Heritage: Beating the Bounds of Havering
- Credit: Archant
Professor Ged Martin looks at a forgotten ceremony that checked Havering’s parish boundaries.
In bygone times, clergymen needed to know the boundaries of their parishes. There were no maps: Havering’s first field plan dates from 1618.
Clergy lived off tithes. They had to watch that their fields hadn’t been annexed by some rival reverend.
Each year, parishioners processed around their boundaries, checking that markers remained in place and landmark trees had not been blown down.
The ceremony took place around Ascension Day, a religious holiday in late May. Children were involved, so they could memorise parish boundaries for the future. They carried wands, supple branches, often painted white. These were thrashed on the ground at key points as a memory aid.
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Boys were often bumped at road junctions or near big trees, to help them remember the spot! It was called Beating the Bounds. The official term was “perambulation”, the source of our word perambulator – “pram” for short.
In medieval times, Beating the Bounds was a religious ceremony, with prayers and Bible readings along the route. That’s how Gospel Oak in north London got its name.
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Sixteenth-century Protestants banned these rituals as superstitious. In 1605, 57-year-old Collier Row man Samuel Brockis remembered religious banners from Havering-atte-Bower church being carried through the fields.
John Shonke, aged 68, had walked the course every year since Henry VIII’s reign. He described the route followed by Havering villagers in loving detail, even naming “the great hawthorne bush”.
At set points, everybody stopped to pray, or to have “a drinking together”, with snacks of cakes and cheese. Beating the Bounds created a sense of community. Neighbours from Romford and Navestock tagged along on their shared sections of boundary.
In 1700, Upminster people gathered near the Ingrebourne south-west of Hacton Lane. The oak tree where they met has gone, but the location is part of Hornchurch Country Park.
Upminster was a long north-south parish: its 15-mile perimeter probably wasn’t perambulated in one day. Above Tylers Common, a house had been built across the parish boundary. The procession marched straight indoors, checked that the letters X and V were still carved on the parlour doorpost to indicate the frontier with Great Warley, and climbed out of a back window. In Nags Head Lane they examined a post marking the boundary with South Weald.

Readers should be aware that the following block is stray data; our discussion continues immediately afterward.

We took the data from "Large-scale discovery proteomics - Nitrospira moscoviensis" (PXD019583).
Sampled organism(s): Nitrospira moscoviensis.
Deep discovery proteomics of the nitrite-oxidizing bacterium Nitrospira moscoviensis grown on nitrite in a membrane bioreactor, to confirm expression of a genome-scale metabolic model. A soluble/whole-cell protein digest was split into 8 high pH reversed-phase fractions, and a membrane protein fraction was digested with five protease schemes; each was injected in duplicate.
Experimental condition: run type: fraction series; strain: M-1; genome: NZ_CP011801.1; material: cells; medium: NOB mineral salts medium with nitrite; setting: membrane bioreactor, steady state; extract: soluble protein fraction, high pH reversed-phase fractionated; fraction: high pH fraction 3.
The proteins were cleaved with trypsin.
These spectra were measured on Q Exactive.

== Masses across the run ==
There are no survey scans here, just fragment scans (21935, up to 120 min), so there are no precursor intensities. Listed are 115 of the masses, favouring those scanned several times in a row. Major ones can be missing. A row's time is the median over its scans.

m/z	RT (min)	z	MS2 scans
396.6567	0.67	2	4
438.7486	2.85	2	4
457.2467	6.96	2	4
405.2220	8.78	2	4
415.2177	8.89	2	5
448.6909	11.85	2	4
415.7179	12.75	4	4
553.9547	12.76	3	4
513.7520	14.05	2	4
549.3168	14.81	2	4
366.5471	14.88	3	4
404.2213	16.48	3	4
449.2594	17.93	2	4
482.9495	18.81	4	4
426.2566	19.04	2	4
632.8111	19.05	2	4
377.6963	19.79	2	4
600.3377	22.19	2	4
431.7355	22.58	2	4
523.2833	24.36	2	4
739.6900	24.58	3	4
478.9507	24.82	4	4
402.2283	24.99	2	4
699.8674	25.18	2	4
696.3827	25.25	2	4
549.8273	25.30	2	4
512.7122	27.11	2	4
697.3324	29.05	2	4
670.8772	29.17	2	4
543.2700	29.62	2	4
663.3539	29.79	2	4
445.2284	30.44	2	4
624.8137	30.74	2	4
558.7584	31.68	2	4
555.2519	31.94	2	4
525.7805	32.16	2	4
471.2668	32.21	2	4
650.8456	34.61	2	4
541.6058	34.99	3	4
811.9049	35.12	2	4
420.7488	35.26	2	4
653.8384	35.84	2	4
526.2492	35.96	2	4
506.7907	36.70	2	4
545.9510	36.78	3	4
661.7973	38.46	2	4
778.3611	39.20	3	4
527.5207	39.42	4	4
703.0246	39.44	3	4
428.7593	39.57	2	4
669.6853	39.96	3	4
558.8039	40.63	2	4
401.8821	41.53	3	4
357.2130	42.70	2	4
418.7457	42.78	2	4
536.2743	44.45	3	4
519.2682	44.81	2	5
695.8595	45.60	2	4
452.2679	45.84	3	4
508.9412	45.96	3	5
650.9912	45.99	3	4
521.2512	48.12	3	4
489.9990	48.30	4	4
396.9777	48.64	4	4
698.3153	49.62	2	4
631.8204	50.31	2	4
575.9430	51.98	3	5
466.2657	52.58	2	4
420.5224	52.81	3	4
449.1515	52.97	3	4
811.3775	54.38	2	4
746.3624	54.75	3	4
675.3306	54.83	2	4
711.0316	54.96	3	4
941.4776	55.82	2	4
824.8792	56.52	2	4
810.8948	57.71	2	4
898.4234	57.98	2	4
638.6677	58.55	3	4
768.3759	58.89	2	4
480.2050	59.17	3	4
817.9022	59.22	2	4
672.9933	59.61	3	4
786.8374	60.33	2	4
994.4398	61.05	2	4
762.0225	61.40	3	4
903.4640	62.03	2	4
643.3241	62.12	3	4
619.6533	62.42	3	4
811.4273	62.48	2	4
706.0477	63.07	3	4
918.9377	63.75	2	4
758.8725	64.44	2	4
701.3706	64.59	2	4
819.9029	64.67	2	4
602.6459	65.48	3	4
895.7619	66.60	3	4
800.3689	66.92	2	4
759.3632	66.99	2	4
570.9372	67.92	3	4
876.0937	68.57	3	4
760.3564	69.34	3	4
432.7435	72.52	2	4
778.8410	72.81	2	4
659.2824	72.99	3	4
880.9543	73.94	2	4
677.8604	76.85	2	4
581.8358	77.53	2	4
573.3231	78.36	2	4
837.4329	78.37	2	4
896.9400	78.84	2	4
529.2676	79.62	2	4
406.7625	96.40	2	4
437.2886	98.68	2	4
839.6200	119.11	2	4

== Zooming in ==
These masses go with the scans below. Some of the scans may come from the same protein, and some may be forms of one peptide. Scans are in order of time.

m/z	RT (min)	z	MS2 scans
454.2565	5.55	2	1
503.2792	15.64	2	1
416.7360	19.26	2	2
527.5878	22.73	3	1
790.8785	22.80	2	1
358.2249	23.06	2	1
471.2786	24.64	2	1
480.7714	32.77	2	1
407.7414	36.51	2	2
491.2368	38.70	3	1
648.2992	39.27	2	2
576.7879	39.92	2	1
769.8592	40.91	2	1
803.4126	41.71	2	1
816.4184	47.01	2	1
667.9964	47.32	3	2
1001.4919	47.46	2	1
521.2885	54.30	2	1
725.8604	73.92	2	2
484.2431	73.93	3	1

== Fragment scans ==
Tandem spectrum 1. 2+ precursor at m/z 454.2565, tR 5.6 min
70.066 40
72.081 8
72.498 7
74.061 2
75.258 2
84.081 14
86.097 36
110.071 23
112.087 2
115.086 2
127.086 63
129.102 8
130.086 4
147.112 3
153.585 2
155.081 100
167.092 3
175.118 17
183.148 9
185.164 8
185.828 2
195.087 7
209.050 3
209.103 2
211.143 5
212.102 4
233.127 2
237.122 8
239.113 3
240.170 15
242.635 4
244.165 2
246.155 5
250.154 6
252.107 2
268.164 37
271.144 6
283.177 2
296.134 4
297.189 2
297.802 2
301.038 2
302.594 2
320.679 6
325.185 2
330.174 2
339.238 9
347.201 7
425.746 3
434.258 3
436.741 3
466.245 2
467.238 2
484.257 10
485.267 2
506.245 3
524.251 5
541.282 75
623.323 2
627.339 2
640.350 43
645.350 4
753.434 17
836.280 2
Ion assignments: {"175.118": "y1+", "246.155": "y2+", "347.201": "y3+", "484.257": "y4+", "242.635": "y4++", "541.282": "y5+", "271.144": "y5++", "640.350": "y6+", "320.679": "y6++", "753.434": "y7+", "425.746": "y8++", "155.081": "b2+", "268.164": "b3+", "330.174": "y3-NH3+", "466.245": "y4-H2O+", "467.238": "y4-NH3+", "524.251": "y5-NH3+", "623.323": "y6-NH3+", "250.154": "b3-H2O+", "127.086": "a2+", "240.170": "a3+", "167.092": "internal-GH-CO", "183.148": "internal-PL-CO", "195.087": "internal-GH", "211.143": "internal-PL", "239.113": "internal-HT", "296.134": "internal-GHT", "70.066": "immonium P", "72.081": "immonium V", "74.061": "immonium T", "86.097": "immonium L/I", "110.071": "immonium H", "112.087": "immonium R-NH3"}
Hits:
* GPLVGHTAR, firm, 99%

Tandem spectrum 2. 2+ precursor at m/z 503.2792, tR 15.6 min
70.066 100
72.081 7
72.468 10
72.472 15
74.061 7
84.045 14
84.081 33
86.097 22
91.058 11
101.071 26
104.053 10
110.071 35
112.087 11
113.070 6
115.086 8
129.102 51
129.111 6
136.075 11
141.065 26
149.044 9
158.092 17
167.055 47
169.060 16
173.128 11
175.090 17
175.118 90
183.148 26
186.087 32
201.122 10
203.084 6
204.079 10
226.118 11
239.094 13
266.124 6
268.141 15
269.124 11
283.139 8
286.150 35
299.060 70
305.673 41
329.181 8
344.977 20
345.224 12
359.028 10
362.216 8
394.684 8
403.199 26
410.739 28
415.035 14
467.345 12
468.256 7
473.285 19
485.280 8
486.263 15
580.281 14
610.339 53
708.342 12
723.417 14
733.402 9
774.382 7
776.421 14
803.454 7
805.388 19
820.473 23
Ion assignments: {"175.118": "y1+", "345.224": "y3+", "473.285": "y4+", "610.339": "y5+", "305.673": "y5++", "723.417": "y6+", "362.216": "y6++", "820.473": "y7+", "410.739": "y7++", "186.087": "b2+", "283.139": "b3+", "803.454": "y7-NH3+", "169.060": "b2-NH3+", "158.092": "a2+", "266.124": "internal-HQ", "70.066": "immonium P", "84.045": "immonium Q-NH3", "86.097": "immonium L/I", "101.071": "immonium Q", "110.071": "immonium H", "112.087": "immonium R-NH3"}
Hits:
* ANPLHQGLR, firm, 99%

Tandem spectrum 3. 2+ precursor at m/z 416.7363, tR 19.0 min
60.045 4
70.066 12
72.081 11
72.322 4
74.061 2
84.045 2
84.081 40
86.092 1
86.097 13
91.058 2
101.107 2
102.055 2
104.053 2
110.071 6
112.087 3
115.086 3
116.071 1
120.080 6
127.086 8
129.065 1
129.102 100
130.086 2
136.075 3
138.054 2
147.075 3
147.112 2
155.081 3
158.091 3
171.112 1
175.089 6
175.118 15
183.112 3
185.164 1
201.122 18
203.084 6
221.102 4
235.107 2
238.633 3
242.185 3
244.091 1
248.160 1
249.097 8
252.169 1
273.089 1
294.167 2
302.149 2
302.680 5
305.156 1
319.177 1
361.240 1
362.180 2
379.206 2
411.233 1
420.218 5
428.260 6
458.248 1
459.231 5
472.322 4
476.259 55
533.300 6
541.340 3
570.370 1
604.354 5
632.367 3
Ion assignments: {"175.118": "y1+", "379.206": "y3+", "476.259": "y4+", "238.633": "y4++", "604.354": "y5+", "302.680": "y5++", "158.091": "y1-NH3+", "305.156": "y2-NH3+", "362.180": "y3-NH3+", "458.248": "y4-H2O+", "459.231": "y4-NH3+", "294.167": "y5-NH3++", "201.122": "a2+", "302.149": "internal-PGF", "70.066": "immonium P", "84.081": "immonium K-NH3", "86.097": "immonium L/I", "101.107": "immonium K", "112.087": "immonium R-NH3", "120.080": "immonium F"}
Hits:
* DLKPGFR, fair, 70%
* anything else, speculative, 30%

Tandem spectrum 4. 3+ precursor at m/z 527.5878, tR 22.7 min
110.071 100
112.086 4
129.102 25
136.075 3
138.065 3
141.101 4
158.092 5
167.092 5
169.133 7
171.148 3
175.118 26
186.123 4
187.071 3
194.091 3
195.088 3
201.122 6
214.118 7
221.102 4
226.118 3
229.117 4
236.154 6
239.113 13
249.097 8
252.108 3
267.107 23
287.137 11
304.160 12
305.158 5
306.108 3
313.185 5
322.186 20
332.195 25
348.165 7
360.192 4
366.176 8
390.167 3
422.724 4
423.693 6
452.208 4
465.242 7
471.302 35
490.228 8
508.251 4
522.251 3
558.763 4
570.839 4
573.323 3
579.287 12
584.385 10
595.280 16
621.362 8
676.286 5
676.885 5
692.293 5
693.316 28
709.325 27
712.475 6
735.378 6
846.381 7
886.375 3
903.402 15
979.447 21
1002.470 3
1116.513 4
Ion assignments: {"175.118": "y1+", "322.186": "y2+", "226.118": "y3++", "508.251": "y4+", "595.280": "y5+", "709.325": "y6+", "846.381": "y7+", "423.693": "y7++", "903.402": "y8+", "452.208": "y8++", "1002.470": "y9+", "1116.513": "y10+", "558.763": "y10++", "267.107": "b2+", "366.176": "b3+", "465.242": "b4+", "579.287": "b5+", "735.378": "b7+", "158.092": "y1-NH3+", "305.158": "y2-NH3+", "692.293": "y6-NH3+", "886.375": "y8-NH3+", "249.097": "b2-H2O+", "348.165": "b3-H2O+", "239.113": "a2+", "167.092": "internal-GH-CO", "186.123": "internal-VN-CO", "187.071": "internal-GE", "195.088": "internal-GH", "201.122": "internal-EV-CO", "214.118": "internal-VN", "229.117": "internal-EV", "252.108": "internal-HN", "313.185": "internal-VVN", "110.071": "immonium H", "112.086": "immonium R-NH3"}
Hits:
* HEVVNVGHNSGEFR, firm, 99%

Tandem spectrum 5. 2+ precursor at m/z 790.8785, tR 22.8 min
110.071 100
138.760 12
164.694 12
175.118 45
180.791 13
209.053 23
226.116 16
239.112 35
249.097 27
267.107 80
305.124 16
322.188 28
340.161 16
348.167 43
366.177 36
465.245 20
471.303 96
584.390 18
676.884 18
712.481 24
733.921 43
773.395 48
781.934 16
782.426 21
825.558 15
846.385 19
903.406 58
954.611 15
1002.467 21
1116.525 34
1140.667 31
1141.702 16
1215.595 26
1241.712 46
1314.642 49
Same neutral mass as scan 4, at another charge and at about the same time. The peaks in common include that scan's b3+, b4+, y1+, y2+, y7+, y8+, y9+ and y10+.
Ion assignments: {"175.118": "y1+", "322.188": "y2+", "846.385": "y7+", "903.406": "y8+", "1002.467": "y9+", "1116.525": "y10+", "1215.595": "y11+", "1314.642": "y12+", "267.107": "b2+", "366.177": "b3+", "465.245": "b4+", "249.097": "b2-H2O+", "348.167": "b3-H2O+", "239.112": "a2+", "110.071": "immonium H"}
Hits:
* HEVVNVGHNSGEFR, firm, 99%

In 1830, William Henry Tollbutt, a gentleman who lived in Romford’s still-rural South Street, decided to revive the custom. Romford’s boundaries hadn’t been beaten for fourteen years.
Townsfolk assembled in the market at 8am (in pouring rain) and were led up North Street by a band, plus twenty “charity children” from St Edward’s School. Varying the tradition, Mr Tollbutt consented to be bumped when they reached the boundary.
Not everyone enjoyed the custom. One “furious personage” violently resisted a gang “who claimed the honour of bumping him”.
“The cavalcade halted at Collier-row, where they partook of refreshment.” They then followed Romford’s northern border to Wrightsbridge Farm, at Noak Hill, where there was more hospitality, some of it probably involving alcohol. That may explain why one participant insisted on dutifully walking chin-deep straight through a pond, singing the Scottish ballad “Coming through the rye” as he splodged forward, determined to establish the limits of Romford.
Many took part on horseback. Some commandeered quadrupeds that weren’t used to passengers. One elderly mare simply flopped on the ground to dump her rider. Two youths who jumped on a mule discovered that mules are obstinate creatures.
The procession returned to Romford that evening, now bizarrely accompanied by three chimneysweeps in outlandish fancy dress and riding ponies.
Romford’s southern boundary followed Brentwood Road, on past Gallows Corner and along the A12 Colchester Road. There was no need to beat these bounds. The roads were such clear markers that territorial aggression by neighbouring Hornchurch was unthinkable.
The custom died out locally in Victorian times, when detailed maps made Beating the Bounds unnecessary.